Registered nurses (RNs) work in hospitals, clinics, and other healthcare institutions. Primarily, they provide care to people who have suffered injury or illness. RNs are qualified to administer medication, perform minor treatments and consult with physicians regarding patients' care. There are several education options available for becoming an RN, as well as necessary licensing to legally practice in the field. The U.S. Bureau of Labor Statistics (BLS) estimates a 16% job growth for RNs in the years 2014-2024. These workers earned a median annual salary of $67,490 in May 2015, according to the BLS.
|Required Education||Associate's or bachelor's degree|
|Other Requirements||National Council Licensure Examination for Registered Nurses (NCLEX-RN)|
|Projected Job Growth (2012-2022)||16% (registered nurses)*|
|Median Salary (2015)||$67,490 (registered nurses)*|
Source: *U.S. Bureau of Labor Statistics (BLS)
RN Education Prerequisites
The initial requirement for individuals interested in becoming registered nurses is to earn a high school diploma with a grade point average of at least 2.0. Taking high school classes in first aid, health science, anatomy, and biology is encouraged. RNs must explain the results of treatment options and tests to patients and their families; therefore, courses in communications, English, or related subjects are also good choices. Most nursing degree programs also require the submission of standardized test scores, such as the SAT or ACT.
Earn an Associate of Science in Nursing
Some individuals on the path to becoming a registered nurse choose to first earn an Associate of Science in Nursing (ADN) before moving on to a bachelor's degree program. Other students choose to only earn an associate's degree and pursue entry-level nursing positions immediately. ADN programs typically consist of courses such as microbiology, physical assessment, and issues in healthcare. They usually take 2-3 years to complete and qualify nurses to take the licensure exam (NCLEX-RN) to become registered nurses.
Complete a Bachelor of Science in Nursing
A Bachelor of Science in Nursing (BSN) program also satisfies RN educational requirements. In addition to the courses typically required in an ADN program, bachelor's programs combine classroom lectures and hands-on clinical experience. BSN programs are four years in length and are considered a better option for students who wish to enter administration or enroll in graduate programs. Graduates of an ADN program who have taken the licensure exam to become RNs must complete a bridge or degree completion program to earn their BSN degrees.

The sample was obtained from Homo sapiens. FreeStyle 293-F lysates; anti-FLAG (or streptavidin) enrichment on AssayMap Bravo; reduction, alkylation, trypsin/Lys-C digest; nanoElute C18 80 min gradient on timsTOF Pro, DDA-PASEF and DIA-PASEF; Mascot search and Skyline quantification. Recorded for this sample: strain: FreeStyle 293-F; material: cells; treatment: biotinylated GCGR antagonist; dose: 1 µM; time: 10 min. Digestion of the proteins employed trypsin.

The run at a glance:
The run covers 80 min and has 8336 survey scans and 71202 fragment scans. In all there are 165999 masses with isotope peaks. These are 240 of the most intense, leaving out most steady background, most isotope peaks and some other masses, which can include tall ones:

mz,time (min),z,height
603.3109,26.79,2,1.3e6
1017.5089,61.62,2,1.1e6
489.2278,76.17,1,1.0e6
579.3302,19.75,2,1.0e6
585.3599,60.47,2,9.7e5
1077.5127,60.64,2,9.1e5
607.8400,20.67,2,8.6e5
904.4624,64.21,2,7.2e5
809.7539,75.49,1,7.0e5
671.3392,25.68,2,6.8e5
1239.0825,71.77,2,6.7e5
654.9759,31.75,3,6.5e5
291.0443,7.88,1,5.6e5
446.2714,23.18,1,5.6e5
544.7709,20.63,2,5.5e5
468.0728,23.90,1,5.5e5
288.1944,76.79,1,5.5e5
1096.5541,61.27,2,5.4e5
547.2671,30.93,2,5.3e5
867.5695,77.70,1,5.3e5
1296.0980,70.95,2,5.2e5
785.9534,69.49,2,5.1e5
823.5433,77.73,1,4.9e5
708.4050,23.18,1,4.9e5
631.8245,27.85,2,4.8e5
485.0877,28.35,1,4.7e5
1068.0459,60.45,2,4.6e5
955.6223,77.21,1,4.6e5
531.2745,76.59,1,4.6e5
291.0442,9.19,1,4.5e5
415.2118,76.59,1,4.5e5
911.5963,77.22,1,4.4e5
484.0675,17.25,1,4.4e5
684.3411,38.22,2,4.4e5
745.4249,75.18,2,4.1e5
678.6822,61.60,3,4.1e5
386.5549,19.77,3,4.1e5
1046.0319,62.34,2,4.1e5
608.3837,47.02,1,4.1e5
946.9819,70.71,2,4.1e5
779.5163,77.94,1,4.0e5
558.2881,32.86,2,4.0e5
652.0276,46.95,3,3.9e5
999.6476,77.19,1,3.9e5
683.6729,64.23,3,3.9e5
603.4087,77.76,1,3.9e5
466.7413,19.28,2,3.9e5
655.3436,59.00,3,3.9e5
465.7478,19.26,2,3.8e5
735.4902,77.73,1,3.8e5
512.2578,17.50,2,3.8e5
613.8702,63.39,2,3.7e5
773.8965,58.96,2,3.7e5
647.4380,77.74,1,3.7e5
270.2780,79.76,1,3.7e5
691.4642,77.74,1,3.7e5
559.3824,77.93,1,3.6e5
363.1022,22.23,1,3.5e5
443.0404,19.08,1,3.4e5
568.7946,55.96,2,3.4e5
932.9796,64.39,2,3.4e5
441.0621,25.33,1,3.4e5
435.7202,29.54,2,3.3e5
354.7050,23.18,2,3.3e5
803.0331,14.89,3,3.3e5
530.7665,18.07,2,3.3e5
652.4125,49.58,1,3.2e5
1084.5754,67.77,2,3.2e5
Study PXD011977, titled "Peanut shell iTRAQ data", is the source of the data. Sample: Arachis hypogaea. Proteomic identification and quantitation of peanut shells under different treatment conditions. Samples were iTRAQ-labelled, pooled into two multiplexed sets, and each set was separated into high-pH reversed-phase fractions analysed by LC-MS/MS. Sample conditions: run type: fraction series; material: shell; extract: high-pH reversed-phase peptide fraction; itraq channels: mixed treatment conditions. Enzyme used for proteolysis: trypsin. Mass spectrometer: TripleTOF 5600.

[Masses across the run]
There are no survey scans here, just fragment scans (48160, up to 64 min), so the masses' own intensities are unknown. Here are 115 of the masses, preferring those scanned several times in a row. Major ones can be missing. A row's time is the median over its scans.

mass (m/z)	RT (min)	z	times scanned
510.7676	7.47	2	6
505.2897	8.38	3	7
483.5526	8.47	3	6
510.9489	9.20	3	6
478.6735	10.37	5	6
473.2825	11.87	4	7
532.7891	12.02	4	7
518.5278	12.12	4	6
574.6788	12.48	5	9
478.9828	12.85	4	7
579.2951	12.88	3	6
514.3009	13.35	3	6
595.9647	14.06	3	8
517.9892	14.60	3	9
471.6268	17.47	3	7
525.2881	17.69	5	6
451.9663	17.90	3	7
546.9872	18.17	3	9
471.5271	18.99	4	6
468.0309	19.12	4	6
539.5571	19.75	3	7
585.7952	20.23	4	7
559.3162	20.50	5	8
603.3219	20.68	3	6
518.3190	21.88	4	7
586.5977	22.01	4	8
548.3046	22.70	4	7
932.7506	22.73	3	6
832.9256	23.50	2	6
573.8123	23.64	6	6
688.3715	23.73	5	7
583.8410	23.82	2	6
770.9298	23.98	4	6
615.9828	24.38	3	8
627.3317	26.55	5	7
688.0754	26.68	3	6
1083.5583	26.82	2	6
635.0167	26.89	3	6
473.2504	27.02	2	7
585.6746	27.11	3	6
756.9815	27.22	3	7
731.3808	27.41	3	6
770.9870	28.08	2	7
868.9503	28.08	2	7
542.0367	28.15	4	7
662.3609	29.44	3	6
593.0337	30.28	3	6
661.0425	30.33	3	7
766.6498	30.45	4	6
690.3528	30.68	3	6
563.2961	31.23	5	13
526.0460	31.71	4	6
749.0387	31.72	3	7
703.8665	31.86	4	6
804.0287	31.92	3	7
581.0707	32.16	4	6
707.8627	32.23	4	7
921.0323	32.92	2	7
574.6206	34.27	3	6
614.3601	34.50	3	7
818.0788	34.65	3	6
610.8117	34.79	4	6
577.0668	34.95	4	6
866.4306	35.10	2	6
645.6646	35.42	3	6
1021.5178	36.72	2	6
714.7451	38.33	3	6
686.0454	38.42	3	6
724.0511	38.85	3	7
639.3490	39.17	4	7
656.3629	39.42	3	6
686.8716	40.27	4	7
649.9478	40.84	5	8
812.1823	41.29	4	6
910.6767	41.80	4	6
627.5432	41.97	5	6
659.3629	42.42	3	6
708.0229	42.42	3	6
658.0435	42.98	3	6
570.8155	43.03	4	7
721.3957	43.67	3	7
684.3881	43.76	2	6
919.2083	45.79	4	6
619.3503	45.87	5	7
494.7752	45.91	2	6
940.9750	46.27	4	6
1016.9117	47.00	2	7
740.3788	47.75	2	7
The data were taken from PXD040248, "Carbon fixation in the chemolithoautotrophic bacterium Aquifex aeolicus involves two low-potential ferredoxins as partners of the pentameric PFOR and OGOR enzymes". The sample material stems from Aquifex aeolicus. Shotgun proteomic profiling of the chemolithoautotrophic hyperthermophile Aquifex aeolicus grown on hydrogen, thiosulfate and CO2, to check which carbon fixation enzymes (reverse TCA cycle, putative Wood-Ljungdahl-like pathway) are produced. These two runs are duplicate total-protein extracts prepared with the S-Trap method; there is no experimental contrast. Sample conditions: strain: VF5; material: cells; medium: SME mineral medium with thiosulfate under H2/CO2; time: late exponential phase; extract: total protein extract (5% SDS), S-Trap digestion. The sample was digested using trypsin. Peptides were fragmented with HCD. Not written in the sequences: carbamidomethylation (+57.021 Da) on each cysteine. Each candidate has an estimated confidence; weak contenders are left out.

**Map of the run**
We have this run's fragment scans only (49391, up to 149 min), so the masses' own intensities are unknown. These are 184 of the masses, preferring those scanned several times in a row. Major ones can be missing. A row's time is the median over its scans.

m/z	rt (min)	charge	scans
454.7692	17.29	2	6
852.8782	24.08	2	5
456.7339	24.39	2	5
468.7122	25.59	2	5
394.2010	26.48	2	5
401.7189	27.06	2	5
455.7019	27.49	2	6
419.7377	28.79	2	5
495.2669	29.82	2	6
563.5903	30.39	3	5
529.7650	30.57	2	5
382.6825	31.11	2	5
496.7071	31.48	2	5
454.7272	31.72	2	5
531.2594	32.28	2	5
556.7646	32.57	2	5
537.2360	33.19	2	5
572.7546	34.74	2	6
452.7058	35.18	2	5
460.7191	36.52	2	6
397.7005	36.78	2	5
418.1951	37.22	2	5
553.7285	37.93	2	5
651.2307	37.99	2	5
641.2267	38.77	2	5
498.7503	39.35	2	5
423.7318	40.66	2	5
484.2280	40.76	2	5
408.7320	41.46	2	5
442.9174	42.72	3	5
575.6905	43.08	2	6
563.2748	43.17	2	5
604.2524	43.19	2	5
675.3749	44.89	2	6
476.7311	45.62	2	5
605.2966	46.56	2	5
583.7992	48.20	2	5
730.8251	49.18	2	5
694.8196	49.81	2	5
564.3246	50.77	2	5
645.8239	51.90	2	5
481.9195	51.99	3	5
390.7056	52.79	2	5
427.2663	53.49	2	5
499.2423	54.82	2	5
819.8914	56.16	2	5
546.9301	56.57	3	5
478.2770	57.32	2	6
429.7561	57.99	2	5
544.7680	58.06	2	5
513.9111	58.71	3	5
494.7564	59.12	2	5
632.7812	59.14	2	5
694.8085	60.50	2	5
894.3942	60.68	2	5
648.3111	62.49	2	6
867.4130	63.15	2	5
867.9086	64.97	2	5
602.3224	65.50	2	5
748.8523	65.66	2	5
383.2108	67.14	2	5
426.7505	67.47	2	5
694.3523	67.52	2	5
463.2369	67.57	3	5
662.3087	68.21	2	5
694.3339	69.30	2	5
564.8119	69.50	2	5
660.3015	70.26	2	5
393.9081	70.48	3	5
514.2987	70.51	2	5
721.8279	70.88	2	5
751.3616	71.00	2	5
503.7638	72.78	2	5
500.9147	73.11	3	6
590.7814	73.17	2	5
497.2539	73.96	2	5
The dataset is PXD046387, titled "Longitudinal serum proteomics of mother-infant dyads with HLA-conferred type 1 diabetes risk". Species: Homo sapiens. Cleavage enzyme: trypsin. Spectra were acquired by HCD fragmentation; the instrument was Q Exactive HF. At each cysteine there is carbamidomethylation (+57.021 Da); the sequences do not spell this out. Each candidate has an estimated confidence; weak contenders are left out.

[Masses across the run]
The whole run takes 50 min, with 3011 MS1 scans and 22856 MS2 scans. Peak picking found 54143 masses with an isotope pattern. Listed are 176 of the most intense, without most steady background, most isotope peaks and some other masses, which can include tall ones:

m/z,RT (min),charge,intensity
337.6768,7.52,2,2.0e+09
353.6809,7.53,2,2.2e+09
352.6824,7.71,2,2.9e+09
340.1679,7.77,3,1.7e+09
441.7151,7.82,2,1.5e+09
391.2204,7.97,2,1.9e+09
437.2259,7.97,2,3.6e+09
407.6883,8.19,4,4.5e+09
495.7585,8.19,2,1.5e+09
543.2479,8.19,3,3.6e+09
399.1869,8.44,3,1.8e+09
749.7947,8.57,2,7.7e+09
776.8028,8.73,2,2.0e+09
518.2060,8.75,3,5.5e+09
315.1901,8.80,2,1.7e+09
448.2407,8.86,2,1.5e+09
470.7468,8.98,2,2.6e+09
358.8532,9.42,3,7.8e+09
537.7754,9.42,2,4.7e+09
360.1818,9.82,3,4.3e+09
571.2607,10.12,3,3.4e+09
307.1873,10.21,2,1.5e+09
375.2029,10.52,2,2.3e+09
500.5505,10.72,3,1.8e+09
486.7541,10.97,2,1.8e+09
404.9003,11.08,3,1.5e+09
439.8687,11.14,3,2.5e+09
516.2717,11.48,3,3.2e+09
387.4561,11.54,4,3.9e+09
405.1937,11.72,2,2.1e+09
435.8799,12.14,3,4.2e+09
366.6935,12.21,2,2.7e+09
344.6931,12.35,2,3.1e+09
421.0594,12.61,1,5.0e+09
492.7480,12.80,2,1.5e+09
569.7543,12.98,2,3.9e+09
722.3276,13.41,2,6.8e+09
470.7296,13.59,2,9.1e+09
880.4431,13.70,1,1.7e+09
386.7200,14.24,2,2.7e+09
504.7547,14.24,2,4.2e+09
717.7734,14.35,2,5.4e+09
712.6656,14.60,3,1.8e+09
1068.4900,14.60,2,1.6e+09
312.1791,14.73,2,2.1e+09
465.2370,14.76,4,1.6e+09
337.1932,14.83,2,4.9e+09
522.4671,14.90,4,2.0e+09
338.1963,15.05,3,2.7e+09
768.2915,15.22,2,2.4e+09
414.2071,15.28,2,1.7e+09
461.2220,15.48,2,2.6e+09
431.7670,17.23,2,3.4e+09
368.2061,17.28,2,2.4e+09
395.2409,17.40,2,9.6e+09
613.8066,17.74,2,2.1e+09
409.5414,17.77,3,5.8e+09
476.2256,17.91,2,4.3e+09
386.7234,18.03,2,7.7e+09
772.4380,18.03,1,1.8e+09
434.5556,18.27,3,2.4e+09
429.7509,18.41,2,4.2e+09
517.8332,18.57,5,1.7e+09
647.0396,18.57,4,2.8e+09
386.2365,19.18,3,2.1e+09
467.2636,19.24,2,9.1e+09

Earn a Master of Science in Nursing
RNs choosing to further their education to become a nurse practitioner, neonatal nurse, clinical nurse specialist, nurse educator or other specialist in nursing need to earn a Master of Science in Nursing. Master's degree programs include two years of schooling in addition to a minimum number of hours of clinical work.
All 50 states require that nurses who work in a hospital or healthcare institution be licensed. This involves passing the National Council Licensure Examination for Registered Nurses (NCLEX-RN) and periodically renewing licensure after entering the workforce. To qualify for the NCLEX-RN, nurses must have graduated from a properly accredited nursing program. Application for the exam must be sent to the jurisdiction in which the student plans to work.
RN Licensing Requirements
The National Council Licensure Examination for Registered Nurses (NCLEX-RN) is a computerized adaptive testing exam, which measures the skills and abilities of nurses. The NCLEX-RN typically requires six hours to complete, and the questions are determined based on the test-takers' previous responses. Regional Boards of Nursing receive students' exam results and are responsible for issuing a license to the candidate, enabling them to practice within that state.
Registered nurses need to be licensed in order to practice but can enter the field with an associate's, bachelor's, or master's degree.